It is urged, however, that there is a rational basis for requiring a one-year nexus between a juror and the community whose “sense of justice the jury as a whole is expected to reflect.” (United States v. Arnett (D.Mass. 1970)342 F. Supp. 1255, 1261; United States v. Duncan (9th Cir. 1972)456 F.2d 1401, 1406, vacated on other grounds (1973) 409 U.S. 814 [34 L.Ed.2d 72, 93 S.Ct. 161].) In this argument petitioner asserts an interest in assuring a significant connection in terms of time between a juror and the community from which he is selected.
The requirement of a nexus of one year’s residence was rejected in Young for the right to vote. Mere duration of residence seems no more relevant to the ability to comprehend and judge the issues of a typical trial than to the ability to analyze and judge the issues of a typical election. Although residence in the community is a critical consideration in determining compliance with the vicinage requirement of the Sixth Amendment (People v Jones (1973) supra, 9 Cal.3d 546), the duration of residence does not appear rationally related to the only legitimate interest of the state in establishing juror qualifications, i.e., the assurance of obtaining capable jurors.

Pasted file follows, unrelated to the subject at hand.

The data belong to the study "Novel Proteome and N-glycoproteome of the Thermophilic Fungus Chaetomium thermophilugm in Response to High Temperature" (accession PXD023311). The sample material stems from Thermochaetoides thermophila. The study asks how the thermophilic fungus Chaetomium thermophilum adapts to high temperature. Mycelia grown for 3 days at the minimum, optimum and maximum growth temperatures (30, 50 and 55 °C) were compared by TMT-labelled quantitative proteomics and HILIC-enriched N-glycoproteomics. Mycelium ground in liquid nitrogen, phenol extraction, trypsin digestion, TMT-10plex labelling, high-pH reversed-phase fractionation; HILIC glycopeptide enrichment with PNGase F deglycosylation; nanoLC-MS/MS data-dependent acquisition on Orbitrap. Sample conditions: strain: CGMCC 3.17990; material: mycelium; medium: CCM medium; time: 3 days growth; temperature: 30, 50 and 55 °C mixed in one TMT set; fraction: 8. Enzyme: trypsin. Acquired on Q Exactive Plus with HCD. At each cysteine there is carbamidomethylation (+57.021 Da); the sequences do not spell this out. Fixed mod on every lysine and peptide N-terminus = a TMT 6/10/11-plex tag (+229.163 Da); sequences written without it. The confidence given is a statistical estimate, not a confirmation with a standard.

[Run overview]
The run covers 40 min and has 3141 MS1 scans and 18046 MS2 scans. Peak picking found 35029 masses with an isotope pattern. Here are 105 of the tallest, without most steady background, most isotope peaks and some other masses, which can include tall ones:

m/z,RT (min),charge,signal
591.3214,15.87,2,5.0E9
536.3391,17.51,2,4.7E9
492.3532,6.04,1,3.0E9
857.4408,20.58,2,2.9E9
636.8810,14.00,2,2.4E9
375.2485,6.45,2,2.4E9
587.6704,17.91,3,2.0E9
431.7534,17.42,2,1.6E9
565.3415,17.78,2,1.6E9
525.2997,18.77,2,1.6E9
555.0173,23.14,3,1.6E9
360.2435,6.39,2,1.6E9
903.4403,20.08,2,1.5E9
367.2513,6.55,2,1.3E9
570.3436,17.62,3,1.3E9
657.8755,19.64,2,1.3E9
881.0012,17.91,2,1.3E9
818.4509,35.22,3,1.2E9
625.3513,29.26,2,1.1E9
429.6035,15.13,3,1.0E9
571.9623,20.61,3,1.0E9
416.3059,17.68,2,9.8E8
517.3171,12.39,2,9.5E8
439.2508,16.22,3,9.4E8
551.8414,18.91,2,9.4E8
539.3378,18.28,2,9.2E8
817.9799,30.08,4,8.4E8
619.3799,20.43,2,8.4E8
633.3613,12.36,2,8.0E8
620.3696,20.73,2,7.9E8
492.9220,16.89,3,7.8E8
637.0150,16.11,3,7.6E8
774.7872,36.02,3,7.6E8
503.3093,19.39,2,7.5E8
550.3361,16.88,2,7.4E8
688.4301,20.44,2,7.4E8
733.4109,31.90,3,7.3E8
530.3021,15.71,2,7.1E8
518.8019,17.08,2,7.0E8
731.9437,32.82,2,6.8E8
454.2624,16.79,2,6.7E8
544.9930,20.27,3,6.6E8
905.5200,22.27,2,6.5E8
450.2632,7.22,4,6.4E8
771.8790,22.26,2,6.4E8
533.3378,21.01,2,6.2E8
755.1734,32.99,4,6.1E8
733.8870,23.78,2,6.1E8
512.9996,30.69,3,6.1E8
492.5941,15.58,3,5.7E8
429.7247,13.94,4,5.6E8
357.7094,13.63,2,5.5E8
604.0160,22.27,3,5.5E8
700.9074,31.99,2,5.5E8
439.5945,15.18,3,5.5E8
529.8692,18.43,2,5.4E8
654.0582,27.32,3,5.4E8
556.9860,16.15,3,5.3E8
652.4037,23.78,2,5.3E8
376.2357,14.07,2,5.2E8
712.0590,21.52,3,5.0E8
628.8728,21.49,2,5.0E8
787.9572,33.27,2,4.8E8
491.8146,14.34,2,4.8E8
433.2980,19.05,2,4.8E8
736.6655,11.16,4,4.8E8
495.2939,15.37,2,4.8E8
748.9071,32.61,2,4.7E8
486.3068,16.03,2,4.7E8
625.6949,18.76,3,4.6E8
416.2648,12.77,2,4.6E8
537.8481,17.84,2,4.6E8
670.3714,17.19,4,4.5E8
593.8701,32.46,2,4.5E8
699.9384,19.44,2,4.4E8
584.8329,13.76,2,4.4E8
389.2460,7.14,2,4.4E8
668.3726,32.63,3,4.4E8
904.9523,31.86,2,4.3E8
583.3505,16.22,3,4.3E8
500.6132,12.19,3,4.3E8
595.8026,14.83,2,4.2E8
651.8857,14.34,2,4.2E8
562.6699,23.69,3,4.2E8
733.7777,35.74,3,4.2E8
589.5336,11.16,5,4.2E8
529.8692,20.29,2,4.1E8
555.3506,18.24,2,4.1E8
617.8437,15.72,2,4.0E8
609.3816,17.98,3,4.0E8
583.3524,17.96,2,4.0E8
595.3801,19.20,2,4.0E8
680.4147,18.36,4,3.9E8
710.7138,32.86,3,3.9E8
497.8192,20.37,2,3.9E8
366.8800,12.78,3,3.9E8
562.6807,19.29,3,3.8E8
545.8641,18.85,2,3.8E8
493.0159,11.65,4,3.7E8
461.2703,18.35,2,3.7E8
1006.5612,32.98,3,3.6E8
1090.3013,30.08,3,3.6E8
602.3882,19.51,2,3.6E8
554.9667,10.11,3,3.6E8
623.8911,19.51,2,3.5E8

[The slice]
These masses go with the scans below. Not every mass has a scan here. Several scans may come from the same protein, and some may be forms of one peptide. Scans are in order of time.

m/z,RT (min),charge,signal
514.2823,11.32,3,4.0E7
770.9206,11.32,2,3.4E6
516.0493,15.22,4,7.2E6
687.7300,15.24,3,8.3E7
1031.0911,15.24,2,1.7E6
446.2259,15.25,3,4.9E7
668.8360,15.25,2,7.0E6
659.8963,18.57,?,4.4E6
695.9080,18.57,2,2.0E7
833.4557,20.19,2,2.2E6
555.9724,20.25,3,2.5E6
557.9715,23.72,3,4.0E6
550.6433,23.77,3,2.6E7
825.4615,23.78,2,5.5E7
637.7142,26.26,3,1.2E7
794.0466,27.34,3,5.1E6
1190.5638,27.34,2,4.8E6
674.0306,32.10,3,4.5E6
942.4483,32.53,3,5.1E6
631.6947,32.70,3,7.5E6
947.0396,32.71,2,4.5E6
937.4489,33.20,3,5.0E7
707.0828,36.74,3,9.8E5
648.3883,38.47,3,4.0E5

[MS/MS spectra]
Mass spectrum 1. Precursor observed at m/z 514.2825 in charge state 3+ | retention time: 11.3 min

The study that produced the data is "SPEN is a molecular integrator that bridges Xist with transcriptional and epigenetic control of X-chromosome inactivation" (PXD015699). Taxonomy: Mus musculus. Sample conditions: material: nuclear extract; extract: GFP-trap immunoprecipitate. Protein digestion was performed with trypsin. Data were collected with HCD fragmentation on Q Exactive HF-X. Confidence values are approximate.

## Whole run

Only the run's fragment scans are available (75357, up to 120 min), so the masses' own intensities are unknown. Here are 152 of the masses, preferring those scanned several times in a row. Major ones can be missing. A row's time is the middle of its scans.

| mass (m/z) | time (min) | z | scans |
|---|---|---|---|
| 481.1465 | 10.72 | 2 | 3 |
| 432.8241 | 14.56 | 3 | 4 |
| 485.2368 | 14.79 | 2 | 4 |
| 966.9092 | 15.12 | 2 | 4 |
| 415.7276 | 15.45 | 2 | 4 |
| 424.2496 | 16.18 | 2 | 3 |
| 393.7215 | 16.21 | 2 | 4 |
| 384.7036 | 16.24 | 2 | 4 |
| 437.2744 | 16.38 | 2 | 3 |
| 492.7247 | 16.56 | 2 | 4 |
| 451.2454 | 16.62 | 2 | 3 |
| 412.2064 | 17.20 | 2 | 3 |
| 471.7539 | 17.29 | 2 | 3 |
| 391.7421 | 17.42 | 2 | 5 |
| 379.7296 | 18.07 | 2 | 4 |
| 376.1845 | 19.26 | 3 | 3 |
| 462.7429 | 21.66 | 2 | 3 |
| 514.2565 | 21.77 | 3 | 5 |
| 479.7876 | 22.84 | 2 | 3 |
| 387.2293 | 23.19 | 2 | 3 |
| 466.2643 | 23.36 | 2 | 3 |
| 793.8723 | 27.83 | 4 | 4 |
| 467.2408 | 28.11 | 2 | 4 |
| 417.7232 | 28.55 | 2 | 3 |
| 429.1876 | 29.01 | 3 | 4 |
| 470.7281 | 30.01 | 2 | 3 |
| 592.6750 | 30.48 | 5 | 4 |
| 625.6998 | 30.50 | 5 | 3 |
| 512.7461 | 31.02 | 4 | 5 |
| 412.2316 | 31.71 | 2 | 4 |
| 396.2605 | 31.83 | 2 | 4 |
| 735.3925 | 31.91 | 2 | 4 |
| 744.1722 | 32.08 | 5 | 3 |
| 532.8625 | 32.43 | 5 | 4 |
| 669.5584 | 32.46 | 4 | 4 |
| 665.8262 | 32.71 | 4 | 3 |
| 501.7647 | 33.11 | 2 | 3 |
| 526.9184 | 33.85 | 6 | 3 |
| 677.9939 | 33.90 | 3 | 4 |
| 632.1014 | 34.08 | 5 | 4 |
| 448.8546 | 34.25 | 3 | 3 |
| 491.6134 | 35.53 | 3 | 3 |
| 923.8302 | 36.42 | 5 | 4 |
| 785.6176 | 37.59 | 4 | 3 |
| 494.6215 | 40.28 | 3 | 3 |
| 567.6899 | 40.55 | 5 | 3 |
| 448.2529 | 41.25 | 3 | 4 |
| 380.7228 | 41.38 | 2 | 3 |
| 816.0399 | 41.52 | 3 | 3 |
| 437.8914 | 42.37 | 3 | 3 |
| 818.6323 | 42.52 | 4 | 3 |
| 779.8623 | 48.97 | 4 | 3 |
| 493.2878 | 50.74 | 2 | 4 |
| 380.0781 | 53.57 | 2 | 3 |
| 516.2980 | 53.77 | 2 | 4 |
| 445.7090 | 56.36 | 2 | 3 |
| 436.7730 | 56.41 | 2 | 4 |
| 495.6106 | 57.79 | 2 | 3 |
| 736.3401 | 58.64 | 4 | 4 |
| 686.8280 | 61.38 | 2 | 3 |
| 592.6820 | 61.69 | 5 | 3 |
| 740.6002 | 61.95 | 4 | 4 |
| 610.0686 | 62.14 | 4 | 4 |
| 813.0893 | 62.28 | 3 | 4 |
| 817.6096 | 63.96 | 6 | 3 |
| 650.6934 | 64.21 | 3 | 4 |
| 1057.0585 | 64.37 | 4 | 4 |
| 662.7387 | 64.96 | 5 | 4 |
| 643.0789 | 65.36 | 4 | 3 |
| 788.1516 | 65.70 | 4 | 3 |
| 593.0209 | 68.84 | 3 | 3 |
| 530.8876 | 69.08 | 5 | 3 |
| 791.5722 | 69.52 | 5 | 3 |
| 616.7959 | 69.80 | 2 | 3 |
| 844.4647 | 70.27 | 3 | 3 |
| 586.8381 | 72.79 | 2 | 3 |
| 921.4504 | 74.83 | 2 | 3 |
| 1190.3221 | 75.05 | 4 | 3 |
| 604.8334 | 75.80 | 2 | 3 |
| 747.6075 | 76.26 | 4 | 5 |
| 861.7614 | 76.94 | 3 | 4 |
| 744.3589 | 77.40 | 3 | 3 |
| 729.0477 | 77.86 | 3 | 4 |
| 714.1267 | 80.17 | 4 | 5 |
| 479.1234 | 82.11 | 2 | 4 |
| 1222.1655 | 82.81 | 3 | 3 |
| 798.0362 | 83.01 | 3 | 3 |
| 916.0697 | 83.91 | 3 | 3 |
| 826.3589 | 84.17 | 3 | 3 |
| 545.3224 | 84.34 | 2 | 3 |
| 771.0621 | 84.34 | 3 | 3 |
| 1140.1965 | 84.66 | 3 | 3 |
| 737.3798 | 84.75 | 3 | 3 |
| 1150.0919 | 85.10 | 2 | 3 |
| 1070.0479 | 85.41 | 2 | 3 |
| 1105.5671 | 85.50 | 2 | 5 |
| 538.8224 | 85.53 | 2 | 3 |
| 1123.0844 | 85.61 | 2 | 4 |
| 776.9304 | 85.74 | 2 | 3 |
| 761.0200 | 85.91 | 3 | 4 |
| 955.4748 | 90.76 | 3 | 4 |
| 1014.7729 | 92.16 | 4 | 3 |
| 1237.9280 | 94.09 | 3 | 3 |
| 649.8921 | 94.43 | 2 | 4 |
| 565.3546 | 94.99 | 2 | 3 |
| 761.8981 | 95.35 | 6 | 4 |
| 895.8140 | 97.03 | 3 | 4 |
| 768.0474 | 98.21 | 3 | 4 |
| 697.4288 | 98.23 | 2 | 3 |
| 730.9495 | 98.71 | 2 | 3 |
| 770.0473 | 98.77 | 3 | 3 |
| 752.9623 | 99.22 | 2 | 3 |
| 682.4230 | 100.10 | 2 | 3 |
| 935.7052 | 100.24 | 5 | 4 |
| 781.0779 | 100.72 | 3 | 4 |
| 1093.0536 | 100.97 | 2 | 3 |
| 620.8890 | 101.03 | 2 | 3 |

Under our trial system the jury is to determine the case exclusively on
the basis of evidence adduced in court. The asserted interest of the state — assurance of a jury’s significant connection with the community and identification with local customs and norms — is based on the erroneous assumption that such extrajudicial knowledge is somehow involved in the jury’s analysis of the evidence. Consideration of elements or factors inculcated by sources extraneous to the particular trial is highly improper. But in any event there is no supportive basis for holding that jurors with 13 months’ residence in a community are for that reason alone better able to analyze evidence and reach a just verdict than those with 11 months’ residence.